In the sixth data set (NOT= 405), the association of the independent variable (knowledge scale) with the dependent variable (stigma discrimination scale) was significant in both methods. Fear of COVID-19 and anxiety remained non-significant when using both methods. A decrease or increase in the relative difference was found after weighting.

In the seventh data set (NOT= 410), the association of the major independent variables (fear of COVID-19 and anxiety) with the dependent variable (eating behaviors) was significant in both methods. The boredom scale remained insignificant when using both methods. Relative differences varied after weighting.

### Analysis of secondary data: factors affecting the relative change of the main measures of association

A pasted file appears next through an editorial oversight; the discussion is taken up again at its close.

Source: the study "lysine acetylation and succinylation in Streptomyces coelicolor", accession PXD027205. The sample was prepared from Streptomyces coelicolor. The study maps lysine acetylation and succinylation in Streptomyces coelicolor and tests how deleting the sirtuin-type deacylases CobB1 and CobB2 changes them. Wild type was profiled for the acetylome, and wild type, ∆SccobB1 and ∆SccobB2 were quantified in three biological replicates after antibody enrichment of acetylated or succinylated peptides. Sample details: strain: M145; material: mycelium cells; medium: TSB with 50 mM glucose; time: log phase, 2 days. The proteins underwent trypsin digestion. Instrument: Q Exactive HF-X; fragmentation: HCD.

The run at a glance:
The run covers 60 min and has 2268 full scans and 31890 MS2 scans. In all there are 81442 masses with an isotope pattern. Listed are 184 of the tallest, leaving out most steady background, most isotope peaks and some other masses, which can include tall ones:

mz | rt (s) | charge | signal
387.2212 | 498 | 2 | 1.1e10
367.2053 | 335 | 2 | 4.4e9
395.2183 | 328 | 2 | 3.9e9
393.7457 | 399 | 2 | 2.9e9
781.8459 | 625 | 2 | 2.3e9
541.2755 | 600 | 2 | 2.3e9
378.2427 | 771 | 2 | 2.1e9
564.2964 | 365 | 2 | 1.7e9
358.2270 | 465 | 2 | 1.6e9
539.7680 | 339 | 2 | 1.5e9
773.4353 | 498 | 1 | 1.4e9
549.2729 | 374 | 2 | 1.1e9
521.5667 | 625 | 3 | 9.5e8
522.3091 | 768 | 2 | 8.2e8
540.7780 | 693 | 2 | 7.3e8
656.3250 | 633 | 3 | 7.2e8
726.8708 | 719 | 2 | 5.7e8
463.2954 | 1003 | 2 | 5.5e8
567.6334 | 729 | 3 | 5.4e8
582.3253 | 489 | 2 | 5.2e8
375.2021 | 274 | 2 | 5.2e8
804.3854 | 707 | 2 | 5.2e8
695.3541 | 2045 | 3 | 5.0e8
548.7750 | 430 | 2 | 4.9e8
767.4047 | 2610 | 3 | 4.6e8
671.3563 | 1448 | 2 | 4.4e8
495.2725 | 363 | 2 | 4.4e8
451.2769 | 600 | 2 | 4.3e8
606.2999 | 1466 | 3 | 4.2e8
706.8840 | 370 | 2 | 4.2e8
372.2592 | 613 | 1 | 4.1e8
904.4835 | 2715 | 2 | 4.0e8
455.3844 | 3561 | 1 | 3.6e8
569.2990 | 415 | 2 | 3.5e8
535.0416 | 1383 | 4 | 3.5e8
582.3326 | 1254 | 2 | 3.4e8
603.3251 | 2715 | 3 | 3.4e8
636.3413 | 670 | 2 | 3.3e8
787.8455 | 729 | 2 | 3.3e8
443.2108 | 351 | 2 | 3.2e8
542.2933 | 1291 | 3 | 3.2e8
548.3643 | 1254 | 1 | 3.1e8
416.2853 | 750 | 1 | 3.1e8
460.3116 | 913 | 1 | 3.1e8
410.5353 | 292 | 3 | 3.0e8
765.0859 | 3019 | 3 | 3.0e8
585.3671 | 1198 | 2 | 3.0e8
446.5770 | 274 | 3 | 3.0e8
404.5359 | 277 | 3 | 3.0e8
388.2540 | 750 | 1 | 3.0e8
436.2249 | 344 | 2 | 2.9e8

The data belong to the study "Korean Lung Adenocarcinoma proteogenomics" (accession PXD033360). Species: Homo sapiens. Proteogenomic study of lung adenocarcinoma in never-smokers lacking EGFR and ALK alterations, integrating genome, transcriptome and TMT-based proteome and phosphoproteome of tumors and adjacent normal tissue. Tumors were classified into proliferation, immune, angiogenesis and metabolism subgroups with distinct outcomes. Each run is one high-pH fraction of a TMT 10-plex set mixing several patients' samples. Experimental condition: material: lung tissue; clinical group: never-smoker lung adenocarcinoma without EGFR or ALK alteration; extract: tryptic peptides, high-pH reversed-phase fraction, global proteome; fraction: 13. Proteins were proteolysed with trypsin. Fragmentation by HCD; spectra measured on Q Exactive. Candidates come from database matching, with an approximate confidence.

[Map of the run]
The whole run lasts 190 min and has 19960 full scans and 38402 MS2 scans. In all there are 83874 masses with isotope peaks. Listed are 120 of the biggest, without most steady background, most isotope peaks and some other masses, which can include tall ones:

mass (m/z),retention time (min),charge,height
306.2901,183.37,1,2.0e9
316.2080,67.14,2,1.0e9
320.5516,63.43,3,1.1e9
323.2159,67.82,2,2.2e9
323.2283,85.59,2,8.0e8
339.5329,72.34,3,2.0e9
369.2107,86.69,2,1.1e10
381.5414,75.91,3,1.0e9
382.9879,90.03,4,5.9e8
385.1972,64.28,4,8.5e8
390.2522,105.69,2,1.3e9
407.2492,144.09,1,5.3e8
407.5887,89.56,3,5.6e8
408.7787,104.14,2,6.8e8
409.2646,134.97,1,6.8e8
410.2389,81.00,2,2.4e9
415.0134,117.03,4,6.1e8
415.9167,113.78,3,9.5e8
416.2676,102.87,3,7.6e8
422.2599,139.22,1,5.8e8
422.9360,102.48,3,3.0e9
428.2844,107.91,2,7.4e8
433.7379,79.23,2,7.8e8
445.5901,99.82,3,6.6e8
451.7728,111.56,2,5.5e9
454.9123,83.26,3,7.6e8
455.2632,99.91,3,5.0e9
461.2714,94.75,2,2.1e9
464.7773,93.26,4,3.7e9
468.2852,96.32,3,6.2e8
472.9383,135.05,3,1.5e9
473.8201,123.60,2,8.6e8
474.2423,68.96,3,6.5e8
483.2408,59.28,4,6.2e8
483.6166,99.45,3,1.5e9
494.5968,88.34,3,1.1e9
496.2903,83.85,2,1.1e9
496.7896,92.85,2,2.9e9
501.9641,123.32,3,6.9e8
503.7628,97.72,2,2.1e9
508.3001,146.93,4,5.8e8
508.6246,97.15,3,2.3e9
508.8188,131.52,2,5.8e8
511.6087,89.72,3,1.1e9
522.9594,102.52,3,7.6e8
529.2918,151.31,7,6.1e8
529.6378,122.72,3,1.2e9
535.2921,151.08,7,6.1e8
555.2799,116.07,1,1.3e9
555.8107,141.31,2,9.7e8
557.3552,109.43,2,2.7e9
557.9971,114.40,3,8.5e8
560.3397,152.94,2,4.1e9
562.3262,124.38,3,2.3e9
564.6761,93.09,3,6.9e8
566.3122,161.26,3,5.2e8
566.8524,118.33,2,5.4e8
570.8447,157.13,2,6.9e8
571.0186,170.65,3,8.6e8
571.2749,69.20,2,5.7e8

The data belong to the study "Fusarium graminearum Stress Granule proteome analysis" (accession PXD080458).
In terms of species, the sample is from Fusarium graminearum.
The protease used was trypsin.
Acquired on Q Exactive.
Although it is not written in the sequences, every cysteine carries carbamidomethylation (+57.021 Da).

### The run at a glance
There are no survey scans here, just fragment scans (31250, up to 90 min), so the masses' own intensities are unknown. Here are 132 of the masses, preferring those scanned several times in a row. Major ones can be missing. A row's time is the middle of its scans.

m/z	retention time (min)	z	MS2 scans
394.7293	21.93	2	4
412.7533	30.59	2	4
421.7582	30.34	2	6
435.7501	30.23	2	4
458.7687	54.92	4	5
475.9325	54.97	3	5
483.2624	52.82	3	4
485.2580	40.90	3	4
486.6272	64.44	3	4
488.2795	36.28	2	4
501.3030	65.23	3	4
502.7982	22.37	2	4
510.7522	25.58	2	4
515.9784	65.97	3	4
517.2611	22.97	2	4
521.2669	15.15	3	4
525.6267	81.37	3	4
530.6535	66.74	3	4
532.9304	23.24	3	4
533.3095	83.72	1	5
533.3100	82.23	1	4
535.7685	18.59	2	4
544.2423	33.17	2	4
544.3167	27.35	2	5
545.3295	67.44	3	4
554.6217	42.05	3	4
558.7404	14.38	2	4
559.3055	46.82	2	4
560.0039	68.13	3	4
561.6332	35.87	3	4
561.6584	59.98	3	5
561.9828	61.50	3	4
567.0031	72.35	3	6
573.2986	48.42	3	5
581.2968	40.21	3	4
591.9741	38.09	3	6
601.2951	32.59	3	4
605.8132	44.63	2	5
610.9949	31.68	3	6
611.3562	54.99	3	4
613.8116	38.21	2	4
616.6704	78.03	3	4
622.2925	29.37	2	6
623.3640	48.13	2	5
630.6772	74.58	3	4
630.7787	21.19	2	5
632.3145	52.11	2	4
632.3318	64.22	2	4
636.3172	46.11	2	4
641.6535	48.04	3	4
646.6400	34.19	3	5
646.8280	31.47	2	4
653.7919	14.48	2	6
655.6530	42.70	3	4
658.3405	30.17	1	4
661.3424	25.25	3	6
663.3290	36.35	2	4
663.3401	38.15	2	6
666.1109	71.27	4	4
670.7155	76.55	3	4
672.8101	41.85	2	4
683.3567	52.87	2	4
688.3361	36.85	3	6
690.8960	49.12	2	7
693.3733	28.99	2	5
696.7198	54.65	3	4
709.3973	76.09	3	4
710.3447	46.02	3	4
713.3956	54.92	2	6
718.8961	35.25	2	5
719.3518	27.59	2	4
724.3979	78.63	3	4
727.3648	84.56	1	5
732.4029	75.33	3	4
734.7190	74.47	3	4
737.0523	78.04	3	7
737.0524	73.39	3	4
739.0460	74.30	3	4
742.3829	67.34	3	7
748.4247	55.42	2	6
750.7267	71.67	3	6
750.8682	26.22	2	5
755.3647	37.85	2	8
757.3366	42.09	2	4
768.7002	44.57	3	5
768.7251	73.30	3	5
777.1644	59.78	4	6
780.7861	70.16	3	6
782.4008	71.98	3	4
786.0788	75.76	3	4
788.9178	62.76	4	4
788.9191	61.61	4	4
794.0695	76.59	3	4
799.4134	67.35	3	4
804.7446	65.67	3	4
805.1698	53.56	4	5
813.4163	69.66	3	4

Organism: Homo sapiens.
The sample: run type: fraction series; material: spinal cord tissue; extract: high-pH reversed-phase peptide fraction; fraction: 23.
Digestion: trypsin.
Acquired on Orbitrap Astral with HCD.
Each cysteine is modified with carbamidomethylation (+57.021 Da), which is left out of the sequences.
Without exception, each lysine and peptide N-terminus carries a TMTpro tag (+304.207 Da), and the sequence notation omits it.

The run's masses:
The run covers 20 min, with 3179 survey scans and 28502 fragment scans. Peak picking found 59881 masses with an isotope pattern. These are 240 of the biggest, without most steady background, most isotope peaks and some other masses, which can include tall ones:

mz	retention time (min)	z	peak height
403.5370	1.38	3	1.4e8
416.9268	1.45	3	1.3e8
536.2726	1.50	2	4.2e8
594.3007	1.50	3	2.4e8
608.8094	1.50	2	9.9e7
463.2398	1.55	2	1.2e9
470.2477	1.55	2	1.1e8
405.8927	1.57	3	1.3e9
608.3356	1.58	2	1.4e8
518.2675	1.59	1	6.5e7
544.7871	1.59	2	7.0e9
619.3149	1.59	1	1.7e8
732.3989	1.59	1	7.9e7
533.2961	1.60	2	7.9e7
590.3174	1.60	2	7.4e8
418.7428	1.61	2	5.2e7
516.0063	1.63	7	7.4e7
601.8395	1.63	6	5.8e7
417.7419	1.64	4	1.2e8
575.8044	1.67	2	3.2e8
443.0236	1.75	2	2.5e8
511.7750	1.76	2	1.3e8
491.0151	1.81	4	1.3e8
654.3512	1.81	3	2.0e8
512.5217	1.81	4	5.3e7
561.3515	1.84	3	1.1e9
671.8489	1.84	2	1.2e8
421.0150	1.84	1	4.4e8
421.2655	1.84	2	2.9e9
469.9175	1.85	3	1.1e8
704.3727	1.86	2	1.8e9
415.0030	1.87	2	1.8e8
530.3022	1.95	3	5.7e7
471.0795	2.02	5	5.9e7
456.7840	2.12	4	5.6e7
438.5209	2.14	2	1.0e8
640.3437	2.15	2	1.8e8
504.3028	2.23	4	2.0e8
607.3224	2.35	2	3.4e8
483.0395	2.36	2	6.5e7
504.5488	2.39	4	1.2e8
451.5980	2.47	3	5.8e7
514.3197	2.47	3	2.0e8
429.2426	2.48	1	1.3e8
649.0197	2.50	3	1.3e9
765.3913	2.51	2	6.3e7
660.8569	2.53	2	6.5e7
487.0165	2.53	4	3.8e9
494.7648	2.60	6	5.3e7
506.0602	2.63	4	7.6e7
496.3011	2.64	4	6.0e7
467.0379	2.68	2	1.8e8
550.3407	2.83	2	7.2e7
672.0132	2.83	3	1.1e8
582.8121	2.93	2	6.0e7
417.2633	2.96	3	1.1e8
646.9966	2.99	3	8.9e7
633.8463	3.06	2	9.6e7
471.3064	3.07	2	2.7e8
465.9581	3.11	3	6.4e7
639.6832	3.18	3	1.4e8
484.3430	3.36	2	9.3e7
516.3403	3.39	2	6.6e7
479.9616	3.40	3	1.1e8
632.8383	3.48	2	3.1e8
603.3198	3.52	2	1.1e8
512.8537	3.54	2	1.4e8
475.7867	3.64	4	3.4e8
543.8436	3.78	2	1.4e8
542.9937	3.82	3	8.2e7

Table 6 shows the association between age, gender, differences in independent variables (between sample and population), significance of associations, and sample size with relative change in major association. The results showed that a larger sample size (Beta = -0.001, p= 0.001), a higher gender gap (Beta = -0.007, p= 0.003), and the presence of a significant association between weighted age and DV (Beta = -0.221, p= 0.013) would significantly reduce the relative change in the major association. However, a higher age gap (Beta = 0.010, p= 0.005) was significantly associated with a higher relative change in the primary association. In terms of absolute impact, the highest impact on the measure of association was related to sample size, followed by relative age difference, relative sex difference, and finally, significance. of the association between the weighted age and the dependent variable.